During my speech to an audience of approximately 100 Chinese business leaders in Beijing last Thursday, I highlighted that ‘our focus is not only on improving the life styles of our people today, but ensuring we leave a legacy we can be proud of for the generations to follow.’
Recognising that ‘doing business’ with the Chinese evokes highly emotive and strong arguments for and against, I believe it is naive to dismiss the potential presented. China is a growing superpower and burying our heads in the sand will be to our detriment. We need to grow understanding and build strong relationships to help ensure any developments in the Far North are appropriate and sustainable. No matter the investor.
The trip to China has given me great insight. I have returned more learned. And recognising the real opportunities, I have also quickly come to the conclusion that we need to be very smart and very clear on the investment we are looking for. We need to clearly articulate where foreign investment can take place and what form this might be in. We need to be clear about what development we want to encourage and what we clearly don’t. This is a district conversation.
As we know, affordability is a real issue here in the Far North and a growing one. We do need to think outside the box and we do need to attract investment. There is real opportunity out of China. However, we need that big plan. A clear, strategic long-term plan that is owned by the people.
One of the things you have to truly admire about the Chinese is their long term-vision, that is clearly articulated. They know where they want to go. And we in turn must be clear on where we want to go, at a district and national level.
We spent some time with Tus-Holdings, the Council’s Memorandum of Intent partner, a subsidiary of Tsinghua University, the most prestigious in China. All the conversations were high level and included an introduction to some of the activities their companies undertake. One of the activities was an incubator business programme for recent graduates.
The second part of our journey was hosted by Government leaders. This saw a half-day presentation to business leaders and sowing seeds around commercial opportunities. Being only the first visit since the signing, there was no detailed discussion around the process moving forward and no agreements were signed by our Council. It was a trip focused on growing understanding and building relationships.
I am incredibly grateful to have had this opportunity. We were treated with great respect and their hospitality was second to none. I now hold stronger insights, which I intend to grow. This can only assist me in better serving a district I love. It is, and always has been, my desire to see the Far North flourish, to look after our people and our place for now and future generations.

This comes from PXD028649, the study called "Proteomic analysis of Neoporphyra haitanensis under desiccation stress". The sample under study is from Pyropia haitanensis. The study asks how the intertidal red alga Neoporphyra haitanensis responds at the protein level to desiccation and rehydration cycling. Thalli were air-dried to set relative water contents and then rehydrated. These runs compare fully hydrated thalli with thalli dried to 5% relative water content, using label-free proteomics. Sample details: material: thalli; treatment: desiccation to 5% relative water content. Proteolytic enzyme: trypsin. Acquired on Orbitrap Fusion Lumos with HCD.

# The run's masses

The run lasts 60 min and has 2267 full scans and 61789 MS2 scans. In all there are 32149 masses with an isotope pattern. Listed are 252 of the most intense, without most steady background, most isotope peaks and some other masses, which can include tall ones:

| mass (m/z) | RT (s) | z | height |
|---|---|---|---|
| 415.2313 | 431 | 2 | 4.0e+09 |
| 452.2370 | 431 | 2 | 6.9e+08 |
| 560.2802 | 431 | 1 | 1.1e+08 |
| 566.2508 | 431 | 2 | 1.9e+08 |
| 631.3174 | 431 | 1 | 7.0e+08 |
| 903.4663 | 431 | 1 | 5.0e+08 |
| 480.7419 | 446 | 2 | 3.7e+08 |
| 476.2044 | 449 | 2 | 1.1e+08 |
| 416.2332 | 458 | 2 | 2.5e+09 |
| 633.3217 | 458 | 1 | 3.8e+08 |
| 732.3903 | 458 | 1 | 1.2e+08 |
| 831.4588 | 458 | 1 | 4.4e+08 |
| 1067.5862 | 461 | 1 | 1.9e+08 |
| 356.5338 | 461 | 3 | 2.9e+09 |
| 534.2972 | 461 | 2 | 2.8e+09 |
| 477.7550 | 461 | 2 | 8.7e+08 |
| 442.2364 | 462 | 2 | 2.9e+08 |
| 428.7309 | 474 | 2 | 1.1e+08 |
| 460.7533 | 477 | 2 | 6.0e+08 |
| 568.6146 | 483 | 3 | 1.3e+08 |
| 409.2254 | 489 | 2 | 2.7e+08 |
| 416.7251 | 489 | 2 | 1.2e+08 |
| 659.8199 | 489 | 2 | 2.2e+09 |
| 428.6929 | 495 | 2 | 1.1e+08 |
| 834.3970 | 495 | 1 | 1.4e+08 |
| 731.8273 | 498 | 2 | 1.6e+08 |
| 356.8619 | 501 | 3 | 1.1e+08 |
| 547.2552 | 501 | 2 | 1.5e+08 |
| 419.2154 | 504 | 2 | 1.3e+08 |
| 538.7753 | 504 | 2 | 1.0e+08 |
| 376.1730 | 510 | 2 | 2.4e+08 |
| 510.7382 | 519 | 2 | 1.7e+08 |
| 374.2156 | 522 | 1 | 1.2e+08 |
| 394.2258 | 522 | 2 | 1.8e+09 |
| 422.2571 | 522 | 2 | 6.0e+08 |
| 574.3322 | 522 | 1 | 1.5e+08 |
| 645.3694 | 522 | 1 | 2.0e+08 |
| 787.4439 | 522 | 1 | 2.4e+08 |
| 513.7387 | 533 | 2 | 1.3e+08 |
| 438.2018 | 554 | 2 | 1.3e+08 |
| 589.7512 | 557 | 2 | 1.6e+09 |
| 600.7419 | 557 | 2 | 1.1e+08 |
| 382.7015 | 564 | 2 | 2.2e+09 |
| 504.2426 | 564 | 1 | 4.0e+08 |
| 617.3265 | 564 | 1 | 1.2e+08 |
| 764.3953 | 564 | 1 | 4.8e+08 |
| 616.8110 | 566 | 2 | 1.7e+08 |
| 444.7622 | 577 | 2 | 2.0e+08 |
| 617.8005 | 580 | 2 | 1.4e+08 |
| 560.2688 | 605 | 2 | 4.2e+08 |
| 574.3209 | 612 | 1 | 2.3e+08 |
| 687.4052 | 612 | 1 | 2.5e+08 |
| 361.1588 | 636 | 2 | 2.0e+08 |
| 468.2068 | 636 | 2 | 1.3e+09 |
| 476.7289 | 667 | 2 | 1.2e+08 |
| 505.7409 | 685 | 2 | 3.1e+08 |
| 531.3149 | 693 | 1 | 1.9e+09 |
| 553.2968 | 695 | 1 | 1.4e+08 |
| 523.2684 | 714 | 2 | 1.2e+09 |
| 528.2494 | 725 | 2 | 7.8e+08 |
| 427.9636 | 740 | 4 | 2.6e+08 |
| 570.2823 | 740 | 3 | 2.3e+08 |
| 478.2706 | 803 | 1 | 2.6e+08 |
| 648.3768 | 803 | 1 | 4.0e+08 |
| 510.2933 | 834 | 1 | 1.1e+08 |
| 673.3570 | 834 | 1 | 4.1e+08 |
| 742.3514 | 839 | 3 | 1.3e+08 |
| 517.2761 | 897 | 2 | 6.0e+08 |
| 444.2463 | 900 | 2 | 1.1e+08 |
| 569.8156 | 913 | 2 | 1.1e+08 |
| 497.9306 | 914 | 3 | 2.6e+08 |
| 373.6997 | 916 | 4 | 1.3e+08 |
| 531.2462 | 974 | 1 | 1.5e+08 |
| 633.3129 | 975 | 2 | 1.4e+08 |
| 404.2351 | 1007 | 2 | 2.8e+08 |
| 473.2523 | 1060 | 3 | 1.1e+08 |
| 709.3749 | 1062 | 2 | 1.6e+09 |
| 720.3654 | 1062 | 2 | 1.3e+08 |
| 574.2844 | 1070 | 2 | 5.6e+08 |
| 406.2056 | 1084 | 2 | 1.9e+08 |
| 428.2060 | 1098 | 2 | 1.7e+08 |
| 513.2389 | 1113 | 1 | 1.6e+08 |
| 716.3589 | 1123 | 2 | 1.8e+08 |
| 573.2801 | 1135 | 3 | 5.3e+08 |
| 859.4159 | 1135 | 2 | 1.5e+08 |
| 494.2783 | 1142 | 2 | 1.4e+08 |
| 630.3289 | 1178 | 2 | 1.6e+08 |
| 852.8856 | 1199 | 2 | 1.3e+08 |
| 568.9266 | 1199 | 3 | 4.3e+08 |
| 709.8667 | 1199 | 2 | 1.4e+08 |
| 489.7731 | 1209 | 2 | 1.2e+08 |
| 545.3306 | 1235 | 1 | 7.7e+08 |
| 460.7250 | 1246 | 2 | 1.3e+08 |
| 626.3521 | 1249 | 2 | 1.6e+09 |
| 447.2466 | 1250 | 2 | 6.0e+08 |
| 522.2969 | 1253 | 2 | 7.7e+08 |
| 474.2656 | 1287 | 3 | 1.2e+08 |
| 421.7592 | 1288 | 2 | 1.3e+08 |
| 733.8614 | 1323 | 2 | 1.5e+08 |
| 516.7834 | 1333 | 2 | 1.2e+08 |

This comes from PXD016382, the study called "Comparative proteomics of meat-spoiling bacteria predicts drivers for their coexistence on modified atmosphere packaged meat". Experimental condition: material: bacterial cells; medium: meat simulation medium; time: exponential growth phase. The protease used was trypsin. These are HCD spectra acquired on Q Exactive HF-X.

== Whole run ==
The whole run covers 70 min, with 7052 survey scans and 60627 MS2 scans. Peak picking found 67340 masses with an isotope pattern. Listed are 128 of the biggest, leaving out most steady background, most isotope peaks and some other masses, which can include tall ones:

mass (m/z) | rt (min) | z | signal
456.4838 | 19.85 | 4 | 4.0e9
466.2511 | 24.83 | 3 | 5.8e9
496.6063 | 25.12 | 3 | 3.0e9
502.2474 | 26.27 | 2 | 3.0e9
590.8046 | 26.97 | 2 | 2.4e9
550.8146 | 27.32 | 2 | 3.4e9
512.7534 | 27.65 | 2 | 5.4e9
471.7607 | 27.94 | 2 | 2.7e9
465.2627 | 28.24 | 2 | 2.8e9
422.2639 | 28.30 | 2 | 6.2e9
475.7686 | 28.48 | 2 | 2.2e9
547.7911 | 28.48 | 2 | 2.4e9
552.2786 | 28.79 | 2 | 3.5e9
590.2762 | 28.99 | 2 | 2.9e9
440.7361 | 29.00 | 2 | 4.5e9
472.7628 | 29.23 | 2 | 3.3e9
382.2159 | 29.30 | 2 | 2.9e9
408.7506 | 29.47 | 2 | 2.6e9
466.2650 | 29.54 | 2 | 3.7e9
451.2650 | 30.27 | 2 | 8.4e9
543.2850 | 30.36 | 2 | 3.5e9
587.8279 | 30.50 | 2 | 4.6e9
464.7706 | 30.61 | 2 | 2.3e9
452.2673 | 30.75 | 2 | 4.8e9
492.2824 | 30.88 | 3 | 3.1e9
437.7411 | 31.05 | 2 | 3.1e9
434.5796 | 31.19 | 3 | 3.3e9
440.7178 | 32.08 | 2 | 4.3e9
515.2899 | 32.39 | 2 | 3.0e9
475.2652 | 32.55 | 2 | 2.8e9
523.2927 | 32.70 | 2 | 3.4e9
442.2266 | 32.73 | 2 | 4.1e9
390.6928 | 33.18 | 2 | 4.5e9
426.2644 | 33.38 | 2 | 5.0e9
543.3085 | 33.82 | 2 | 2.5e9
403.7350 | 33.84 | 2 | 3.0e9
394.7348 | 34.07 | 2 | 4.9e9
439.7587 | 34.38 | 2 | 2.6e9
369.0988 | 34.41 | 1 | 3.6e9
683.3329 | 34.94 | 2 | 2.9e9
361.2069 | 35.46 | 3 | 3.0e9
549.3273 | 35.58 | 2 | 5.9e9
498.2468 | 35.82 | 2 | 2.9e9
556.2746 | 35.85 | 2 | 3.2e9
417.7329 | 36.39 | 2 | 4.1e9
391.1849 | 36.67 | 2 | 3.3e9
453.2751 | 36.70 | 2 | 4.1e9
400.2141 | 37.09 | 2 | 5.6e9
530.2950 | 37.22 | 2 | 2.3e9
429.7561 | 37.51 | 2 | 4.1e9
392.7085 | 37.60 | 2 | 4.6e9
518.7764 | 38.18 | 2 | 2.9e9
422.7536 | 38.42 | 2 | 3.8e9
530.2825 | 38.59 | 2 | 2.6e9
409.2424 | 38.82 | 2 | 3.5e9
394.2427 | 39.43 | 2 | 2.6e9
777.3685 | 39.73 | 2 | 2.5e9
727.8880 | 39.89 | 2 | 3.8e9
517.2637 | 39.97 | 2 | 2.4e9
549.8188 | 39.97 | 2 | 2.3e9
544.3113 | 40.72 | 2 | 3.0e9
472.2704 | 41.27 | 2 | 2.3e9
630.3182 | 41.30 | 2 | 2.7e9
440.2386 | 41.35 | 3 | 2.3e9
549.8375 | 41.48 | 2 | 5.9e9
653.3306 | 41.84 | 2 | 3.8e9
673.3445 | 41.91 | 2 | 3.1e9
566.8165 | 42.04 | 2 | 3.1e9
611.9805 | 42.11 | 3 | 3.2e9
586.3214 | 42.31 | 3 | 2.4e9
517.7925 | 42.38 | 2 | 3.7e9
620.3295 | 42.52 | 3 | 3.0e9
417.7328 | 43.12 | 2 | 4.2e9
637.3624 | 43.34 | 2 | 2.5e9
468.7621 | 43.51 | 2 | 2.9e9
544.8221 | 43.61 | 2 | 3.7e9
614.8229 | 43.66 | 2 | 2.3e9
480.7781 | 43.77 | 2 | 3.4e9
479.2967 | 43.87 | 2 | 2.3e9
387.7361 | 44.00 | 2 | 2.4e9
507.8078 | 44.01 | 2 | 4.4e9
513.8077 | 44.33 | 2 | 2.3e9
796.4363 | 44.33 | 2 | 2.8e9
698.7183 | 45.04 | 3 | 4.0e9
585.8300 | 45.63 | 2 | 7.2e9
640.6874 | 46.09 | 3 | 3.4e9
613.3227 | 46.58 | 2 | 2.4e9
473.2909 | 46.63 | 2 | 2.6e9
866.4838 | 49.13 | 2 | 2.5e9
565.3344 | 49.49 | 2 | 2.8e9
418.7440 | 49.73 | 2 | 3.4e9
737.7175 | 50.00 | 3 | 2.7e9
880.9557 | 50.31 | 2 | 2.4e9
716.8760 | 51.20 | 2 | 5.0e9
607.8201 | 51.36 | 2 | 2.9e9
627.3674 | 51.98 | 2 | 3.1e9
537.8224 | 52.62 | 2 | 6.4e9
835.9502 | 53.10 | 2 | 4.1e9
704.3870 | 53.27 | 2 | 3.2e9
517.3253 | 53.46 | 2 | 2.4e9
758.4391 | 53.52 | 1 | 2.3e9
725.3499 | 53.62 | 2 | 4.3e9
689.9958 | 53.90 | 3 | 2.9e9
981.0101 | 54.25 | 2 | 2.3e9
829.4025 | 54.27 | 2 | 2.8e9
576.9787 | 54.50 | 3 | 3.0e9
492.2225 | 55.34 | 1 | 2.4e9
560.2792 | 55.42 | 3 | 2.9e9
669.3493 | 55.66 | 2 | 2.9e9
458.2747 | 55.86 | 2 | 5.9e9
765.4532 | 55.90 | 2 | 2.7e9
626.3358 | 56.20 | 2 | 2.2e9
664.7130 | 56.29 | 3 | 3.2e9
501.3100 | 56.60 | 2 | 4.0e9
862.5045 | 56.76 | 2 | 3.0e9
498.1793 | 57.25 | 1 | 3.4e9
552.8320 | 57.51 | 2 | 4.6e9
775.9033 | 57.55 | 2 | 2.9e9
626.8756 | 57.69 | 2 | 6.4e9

Tena koutou, tena koutou, tena tatou katoa
Greetings once, greetings twice, greetings thrice to all that have gathered here today.
It is a great honour to be here today. My colleagues and I feel very humbled.
I bring you the warmest greetings today from our Mayor John Carter, who sends his sincere apologies.
I want to firstly say a massive thank you – kia ora! This is truly an auspicious occasion!
A very special thank you to Mr Liang for his most generous hosting and support. We are truly grateful.
I want to acknowledge the deep and long history that the people of New Zealand have with the people of this amazing country, China.
I love New Zealand and am completely in love with our Far North district. It is my home and a truly magical place. One that we are very proud of and cherish greatly.
We have a beautiful, strong and generous people and a wonderful backyard that we like to call ‘our place’.
The Far North is located right at the top of New Zealand. With 7,324 km2 of land area, we are one of the biggest districts in the North Island. We boast a sub-tropical climate, with our seasons being the opposite to yours. Our summer daytime maximum temperatures ranging from 22 up to 30 degrees. We average around 2,000 sunshine hours annually.
We have approximately 42 communities and around 62,000 residents. Almost 50% identify with Maori heritage.
Our key industries currently are mainly primary (such as forestry, horticulture and agriculture). We also have a very buoyant tourism industry, with many people coming to enjoy our beautiful, unspoilt surrounds.
We recognise the immense importance of education and supporting our young people to be well equipped for an ever changing tomorrow.
Our culture and our history is of significant importance and is something we celebrate and cherish greatly.
We have a vision for the Far North, which is He Whenua Rangatira – A district of sustainable prosperity and well-being.
We have a clear purpose. Our strategic intent is to create:
We recognise that to achieve success, we must work together, for a better tomorrow. Our focus is not only on improving the life styles of our people today but ensuring we leave a legacy we can be proud of for the generations to follow.
We view wealth and prosperity holistically i.e. healthy minds, healthy hearts, healthy spirit, healthy environment.
We recognise the importance of building mutually strong relationships, ones built on integrity, respect and openness.
We acknowledge that there must be a high level of trust - that our interactions must be undertaken with complete transparency and wisdom.
Our district has amazing potential. We are committed to serving to the best of our abilities.
Helping build a prosperous future for our people, while ensuring we look after our incredible environment for today and future generations.
I finish in once again, saying kia ora - thank you. Thank you for the time. Thank you for welcoming us into your ‘place’ and making us feel so welcome.
We are deeply appreciative and grateful.